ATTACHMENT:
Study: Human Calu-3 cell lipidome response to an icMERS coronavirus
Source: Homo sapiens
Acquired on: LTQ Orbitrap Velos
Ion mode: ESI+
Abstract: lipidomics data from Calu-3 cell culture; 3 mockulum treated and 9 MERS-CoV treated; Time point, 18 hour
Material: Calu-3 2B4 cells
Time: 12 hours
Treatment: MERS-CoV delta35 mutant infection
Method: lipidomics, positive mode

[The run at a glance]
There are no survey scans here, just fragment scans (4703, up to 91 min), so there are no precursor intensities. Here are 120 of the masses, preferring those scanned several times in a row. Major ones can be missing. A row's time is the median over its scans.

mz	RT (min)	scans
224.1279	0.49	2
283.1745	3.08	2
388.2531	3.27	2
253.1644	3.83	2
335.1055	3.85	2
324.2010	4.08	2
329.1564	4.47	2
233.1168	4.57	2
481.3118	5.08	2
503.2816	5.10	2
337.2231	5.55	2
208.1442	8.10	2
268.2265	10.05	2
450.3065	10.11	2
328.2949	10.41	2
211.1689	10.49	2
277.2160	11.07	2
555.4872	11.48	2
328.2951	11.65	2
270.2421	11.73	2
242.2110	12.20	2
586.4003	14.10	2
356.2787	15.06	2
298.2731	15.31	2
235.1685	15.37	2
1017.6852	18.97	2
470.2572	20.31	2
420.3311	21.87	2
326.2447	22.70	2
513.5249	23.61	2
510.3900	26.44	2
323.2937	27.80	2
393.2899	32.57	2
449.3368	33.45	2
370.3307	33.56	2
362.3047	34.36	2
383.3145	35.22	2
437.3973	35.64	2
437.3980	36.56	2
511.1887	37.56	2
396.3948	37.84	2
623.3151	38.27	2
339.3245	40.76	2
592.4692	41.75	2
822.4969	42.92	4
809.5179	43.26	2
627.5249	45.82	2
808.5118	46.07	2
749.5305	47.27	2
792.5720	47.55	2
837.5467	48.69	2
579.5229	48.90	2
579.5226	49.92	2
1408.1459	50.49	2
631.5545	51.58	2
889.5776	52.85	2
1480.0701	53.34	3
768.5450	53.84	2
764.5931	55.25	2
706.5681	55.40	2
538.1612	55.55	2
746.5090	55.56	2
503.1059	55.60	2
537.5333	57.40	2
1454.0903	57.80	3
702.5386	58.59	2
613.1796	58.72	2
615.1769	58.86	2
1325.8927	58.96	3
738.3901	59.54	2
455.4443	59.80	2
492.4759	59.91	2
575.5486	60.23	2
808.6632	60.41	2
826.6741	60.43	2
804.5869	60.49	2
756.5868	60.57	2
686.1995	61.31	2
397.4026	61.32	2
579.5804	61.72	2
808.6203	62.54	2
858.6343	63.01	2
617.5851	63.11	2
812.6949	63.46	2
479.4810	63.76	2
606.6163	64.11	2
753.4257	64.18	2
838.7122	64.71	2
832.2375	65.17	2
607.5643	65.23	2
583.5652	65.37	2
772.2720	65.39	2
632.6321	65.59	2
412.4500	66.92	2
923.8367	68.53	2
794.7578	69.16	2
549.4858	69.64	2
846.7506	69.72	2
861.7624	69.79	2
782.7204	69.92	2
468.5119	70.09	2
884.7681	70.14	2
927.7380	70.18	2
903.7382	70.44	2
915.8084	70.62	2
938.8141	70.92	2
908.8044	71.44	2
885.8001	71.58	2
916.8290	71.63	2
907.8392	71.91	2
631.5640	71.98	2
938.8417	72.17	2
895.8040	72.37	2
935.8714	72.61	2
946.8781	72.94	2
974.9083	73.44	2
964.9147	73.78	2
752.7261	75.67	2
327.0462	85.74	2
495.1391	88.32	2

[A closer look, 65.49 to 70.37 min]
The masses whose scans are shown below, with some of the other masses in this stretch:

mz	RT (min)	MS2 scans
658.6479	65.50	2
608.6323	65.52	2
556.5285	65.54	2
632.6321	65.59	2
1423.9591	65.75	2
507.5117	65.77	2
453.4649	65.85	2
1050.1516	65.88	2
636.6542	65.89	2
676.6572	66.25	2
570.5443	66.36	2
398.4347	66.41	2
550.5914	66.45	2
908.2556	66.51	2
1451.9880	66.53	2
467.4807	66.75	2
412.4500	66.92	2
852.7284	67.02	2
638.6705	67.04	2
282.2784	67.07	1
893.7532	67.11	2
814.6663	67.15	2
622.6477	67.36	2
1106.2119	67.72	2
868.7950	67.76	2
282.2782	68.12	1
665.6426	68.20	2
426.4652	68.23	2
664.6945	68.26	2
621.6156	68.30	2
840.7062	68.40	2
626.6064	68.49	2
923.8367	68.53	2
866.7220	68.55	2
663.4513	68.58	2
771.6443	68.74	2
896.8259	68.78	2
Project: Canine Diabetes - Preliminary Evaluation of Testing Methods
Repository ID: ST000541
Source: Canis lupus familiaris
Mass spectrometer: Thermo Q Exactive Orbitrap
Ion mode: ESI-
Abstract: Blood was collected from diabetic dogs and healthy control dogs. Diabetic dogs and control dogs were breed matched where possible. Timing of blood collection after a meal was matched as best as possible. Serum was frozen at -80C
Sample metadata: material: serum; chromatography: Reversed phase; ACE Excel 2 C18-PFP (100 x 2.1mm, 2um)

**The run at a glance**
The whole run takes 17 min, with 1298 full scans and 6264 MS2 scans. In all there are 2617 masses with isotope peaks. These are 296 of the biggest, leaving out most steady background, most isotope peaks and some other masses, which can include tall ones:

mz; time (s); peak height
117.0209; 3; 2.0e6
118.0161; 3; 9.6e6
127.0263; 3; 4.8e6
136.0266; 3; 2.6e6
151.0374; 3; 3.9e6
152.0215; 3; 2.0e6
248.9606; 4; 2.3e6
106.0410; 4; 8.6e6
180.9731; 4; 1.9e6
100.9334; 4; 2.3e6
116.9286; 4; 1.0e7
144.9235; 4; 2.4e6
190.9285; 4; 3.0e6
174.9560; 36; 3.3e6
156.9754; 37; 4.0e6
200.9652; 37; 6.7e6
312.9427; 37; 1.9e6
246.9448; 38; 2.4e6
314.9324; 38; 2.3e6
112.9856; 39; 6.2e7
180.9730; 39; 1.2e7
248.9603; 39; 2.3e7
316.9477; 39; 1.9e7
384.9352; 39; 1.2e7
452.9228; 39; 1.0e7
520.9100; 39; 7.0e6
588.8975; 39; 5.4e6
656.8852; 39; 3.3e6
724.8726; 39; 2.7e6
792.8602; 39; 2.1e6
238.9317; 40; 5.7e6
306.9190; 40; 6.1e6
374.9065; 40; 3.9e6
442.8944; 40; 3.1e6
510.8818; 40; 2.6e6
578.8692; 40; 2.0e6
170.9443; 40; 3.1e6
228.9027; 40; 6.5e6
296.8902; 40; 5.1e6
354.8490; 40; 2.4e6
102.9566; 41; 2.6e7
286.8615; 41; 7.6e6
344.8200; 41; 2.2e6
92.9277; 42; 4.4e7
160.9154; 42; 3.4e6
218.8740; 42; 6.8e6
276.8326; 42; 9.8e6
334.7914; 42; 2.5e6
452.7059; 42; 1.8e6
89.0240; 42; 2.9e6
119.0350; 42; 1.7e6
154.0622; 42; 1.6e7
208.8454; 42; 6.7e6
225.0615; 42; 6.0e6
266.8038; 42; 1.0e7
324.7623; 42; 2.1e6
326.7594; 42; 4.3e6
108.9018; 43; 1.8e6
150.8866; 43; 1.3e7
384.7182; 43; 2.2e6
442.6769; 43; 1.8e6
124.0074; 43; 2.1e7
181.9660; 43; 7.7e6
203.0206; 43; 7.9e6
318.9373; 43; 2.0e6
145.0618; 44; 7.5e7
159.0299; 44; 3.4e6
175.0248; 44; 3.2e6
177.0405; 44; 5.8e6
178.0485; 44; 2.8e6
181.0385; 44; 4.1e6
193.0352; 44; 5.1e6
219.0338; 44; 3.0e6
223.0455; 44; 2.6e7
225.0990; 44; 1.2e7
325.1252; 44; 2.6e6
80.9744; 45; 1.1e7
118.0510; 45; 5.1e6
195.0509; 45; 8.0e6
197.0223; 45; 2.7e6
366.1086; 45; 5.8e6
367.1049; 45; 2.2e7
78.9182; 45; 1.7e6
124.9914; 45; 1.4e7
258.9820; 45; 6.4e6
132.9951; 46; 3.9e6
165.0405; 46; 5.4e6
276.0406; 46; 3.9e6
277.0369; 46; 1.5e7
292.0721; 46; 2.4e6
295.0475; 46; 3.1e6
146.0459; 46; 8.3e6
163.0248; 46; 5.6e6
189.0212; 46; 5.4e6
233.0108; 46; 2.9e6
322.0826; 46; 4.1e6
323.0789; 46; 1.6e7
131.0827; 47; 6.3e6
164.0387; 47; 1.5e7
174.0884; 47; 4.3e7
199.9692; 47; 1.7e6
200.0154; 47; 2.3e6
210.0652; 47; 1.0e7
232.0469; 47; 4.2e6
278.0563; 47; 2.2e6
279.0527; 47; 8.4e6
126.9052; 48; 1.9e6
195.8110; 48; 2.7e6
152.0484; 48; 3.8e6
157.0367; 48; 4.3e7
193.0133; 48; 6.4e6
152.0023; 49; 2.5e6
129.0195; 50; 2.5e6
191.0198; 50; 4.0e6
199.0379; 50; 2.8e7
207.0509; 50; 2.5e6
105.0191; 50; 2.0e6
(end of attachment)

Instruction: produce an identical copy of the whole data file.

Study: Human Calu-3 cell lipidome response to an icMERS coronavirus
Source: Homo sapiens
Acquired on: LTQ Orbitrap Velos
Ion mode: ESI+
Abstract: lipidomics data from Calu-3 cell culture; 3 mockulum treated and 9 MERS-CoV treated; Time point, 18 hour
Material: Calu-3 2B4 cells
Time: 12 hours
Treatment: MERS-CoV delta35 mutant infection
Method: lipidomics, positive mode

[The run at a glance]
There are no survey scans here, just fragment scans (4703, up to 91 min), so there are no precursor intensities. Here are 120 of the masses, preferring those scanned several times in a row. Major ones can be missing. A row's time is the median over its scans.

mz	RT (min)	scans
224.1279	0.49	2
283.1745	3.08	2
388.2531	3.27	2
253.1644	3.83	2
335.1055	3.85	2
324.2010	4.08	2
329.1564	4.47	2
233.1168	4.57	2
481.3118	5.08	2
503.2816	5.10	2
337.2231	5.55	2
208.1442	8.10	2
268.2265	10.05	2
450.3065	10.11	2
328.2949	10.41	2
211.1689	10.49	2
277.2160	11.07	2
555.4872	11.48	2
328.2951	11.65	2
270.2421	11.73	2
242.2110	12.20	2
586.4003	14.10	2
356.2787	15.06	2
298.2731	15.31	2
235.1685	15.37	2
1017.6852	18.97	2
470.2572	20.31	2
420.3311	21.87	2
326.2447	22.70	2
513.5249	23.61	2
510.3900	26.44	2
323.2937	27.80	2
393.2899	32.57	2
449.3368	33.45	2
370.3307	33.56	2
362.3047	34.36	2
383.3145	35.22	2
437.3973	35.64	2
437.3980	36.56	2
511.1887	37.56	2
396.3948	37.84	2
623.3151	38.27	2
339.3245	40.76	2
592.4692	41.75	2
822.4969	42.92	4
809.5179	43.26	2
627.5249	45.82	2
808.5118	46.07	2
749.5305	47.27	2
792.5720	47.55	2
837.5467	48.69	2
579.5229	48.90	2
579.5226	49.92	2
1408.1459	50.49	2
631.5545	51.58	2
889.5776	52.85	2
1480.0701	53.34	3
768.5450	53.84	2
764.5931	55.25	2
706.5681	55.40	2
538.1612	55.55	2
746.5090	55.56	2
503.1059	55.60	2
537.5333	57.40	2
1454.0903	57.80	3
702.5386	58.59	2
613.1796	58.72	2
615.1769	58.86	2
1325.8927	58.96	3
738.3901	59.54	2
455.4443	59.80	2
492.4759	59.91	2
575.5486	60.23	2
808.6632	60.41	2
826.6741	60.43	2
804.5869	60.49	2
756.5868	60.57	2
686.1995	61.31	2
397.4026	61.32	2
579.5804	61.72	2
808.6203	62.54	2
858.6343	63.01	2
617.5851	63.11	2
812.6949	63.46	2
479.4810	63.76	2
606.6163	64.11	2
753.4257	64.18	2
838.7122	64.71	2
832.2375	65.17	2
607.5643	65.23	2
583.5652	65.37	2
772.2720	65.39	2
632.6321	65.59	2
412.4500	66.92	2
923.8367	68.53	2
794.7578	69.16	2
549.4858	69.64	2
846.7506	69.72	2
861.7624	69.79	2
782.7204	69.92	2
468.5119	70.09	2
884.7681	70.14	2
927.7380	70.18	2
903.7382	70.44	2
915.8084	70.62	2
938.8141	70.92	2
908.8044	71.44	2
885.8001	71.58	2
916.8290	71.63	2
907.8392	71.91	2
631.5640	71.98	2
938.8417	72.17	2
895.8040	72.37	2
935.8714	72.61	2
946.8781	72.94	2
974.9083	73.44	2
964.9147	73.78	2
752.7261	75.67	2
327.0462	85.74	2
495.1391	88.32	2

[A closer look, 65.49 to 70.37 min]
The masses whose scans are shown below, with some of the other masses in this stretch:

mz	RT (min)	MS2 scans
658.6479	65.50	2
608.6323	65.52	2
556.5285	65.54	2
632.6321	65.59	2
1423.9591	65.75	2
507.5117	65.77	2
453.4649	65.85	2
1050.1516	65.88	2
636.6542	65.89	2
676.6572	66.25	2
570.5443	66.36	2
398.4347	66.41	2
550.5914	66.45	2
908.2556	66.51	2
1451.9880	66.53	2
467.4807	66.75	2
412.4500	66.92	2
852.7284	67.02	2
638.6705	67.04	2
282.2784	67.07	1
893.7532	67.11	2
814.6663	67.15	2
622.6477	67.36	2
1106.2119	67.72	2
868.7950	67.76	2
282.2782	68.12	1
665.6426	68.20	2
426.4652	68.23	2
664.6945	68.26	2
621.6156	68.30	2
840.7062	68.40	2
626.6064	68.49	2
923.8367	68.53	2
866.7220	68.55	2
663.4513	68.58	2
771.6443	68.74	2
896.8259	68.78	2
Project: Canine Diabetes - Preliminary Evaluation of Testing Methods
Repository ID: ST000541
Source: Canis lupus familiaris
Mass spectrometer: Thermo Q Exactive Orbitrap
Ion mode: ESI-
Abstract: Blood was collected from diabetic dogs and healthy control dogs. Diabetic dogs and control dogs were breed matched where possible. Timing of blood collection after a meal was matched as best as possible. Serum was frozen at -80C
Sample metadata: material: serum; chromatography: Reversed phase; ACE Excel 2 C18-PFP (100 x 2.1mm, 2um)

**The run at a glance**
The whole run takes 17 min, with 1298 full scans and 6264 MS2 scans. In all there are 2617 masses with isotope peaks. These are 296 of the biggest, leaving out most steady background, most isotope peaks and some other masses, which can include tall ones:

mz; time (s); peak height
117.0209; 3; 2.0e6
118.0161; 3; 9.6e6
127.0263; 3; 4.8e6
136.0266; 3; 2.6e6
151.0374; 3; 3.9e6
152.0215; 3; 2.0e6
248.9606; 4; 2.3e6
106.0410; 4; 8.6e6
180.9731; 4; 1.9e6
100.9334; 4; 2.3e6
116.9286; 4; 1.0e7
144.9235; 4; 2.4e6
190.9285; 4; 3.0e6
174.9560; 36; 3.3e6
156.9754; 37; 4.0e6
200.9652; 37; 6.7e6
312.9427; 37; 1.9e6
246.9448; 38; 2.4e6
314.9324; 38; 2.3e6
112.9856; 39; 6.2e7
180.9730; 39; 1.2e7
248.9603; 39; 2.3e7
316.9477; 39; 1.9e7
384.9352; 39; 1.2e7
452.9228; 39; 1.0e7
520.9100; 39; 7.0e6
588.8975; 39; 5.4e6
656.8852; 39; 3.3e6
724.8726; 39; 2.7e6
792.8602; 39; 2.1e6
238.9317; 40; 5.7e6
306.9190; 40; 6.1e6
374.9065; 40; 3.9e6
442.8944; 40; 3.1e6
510.8818; 40; 2.6e6
578.8692; 40; 2.0e6
170.9443; 40; 3.1e6
228.9027; 40; 6.5e6
296.8902; 40; 5.1e6
354.8490; 40; 2.4e6
102.9566; 41; 2.6e7
286.8615; 41; 7.6e6
344.8200; 41; 2.2e6
92.9277; 42; 4.4e7
160.9154; 42; 3.4e6
218.8740; 42; 6.8e6
276.8326; 42; 9.8e6
334.7914; 42; 2.5e6
452.7059; 42; 1.8e6
89.0240; 42; 2.9e6
119.0350; 42; 1.7e6
154.0622; 42; 1.6e7
208.8454; 42; 6.7e6
225.0615; 42; 6.0e6
266.8038; 42; 1.0e7
324.7623; 42; 2.1e6
326.7594; 42; 4.3e6
108.9018; 43; 1.8e6
150.8866; 43; 1.3e7
384.7182; 43; 2.2e6
442.6769; 43; 1.8e6
124.0074; 43; 2.1e7
181.9660; 43; 7.7e6
203.0206; 43; 7.9e6
318.9373; 43; 2.0e6
145.0618; 44; 7.5e7
159.0299; 44; 3.4e6
175.0248; 44; 3.2e6
177.0405; 44; 5.8e6
178.0485; 44; 2.8e6
181.0385; 44; 4.1e6
193.0352; 44; 5.1e6
219.0338; 44; 3.0e6
223.0455; 44; 2.6e7
225.0990; 44; 1.2e7
325.1252; 44; 2.6e6
80.9744; 45; 1.1e7
118.0510; 45; 5.1e6
195.0509; 45; 8.0e6
197.0223; 45; 2.7e6
366.1086; 45; 5.8e6
367.1049; 45; 2.2e7
78.9182; 45; 1.7e6
124.9914; 45; 1.4e7
258.9820; 45; 6.4e6
132.9951; 46; 3.9e6
165.0405; 46; 5.4e6
276.0406; 46; 3.9e6
277.0369; 46; 1.5e7
292.0721; 46; 2.4e6
295.0475; 46; 3.1e6
146.0459; 46; 8.3e6
163.0248; 46; 5.6e6
189.0212; 46; 5.4e6
233.0108; 46; 2.9e6
322.0826; 46; 4.1e6
323.0789; 46; 1.6e7
131.0827; 47; 6.3e6
164.0387; 47; 1.5e7
174.0884; 47; 4.3e7
199.9692; 47; 1.7e6
200.0154; 47; 2.3e6
210.0652; 47; 1.0e7
232.0469; 47; 4.2e6
278.0563; 47; 2.2e6
279.0527; 47; 8.4e6
126.9052; 48; 1.9e6
195.8110; 48; 2.7e6
152.0484; 48; 3.8e6
157.0367; 48; 4.3e7
193.0133; 48; 6.4e6
152.0023; 49; 2.5e6
129.0195; 50; 2.5e6
191.0198; 50; 4.0e6
199.0379; 50; 2.8e7
207.0509; 50; 2.5e6
105.0191; 50; 2.0e6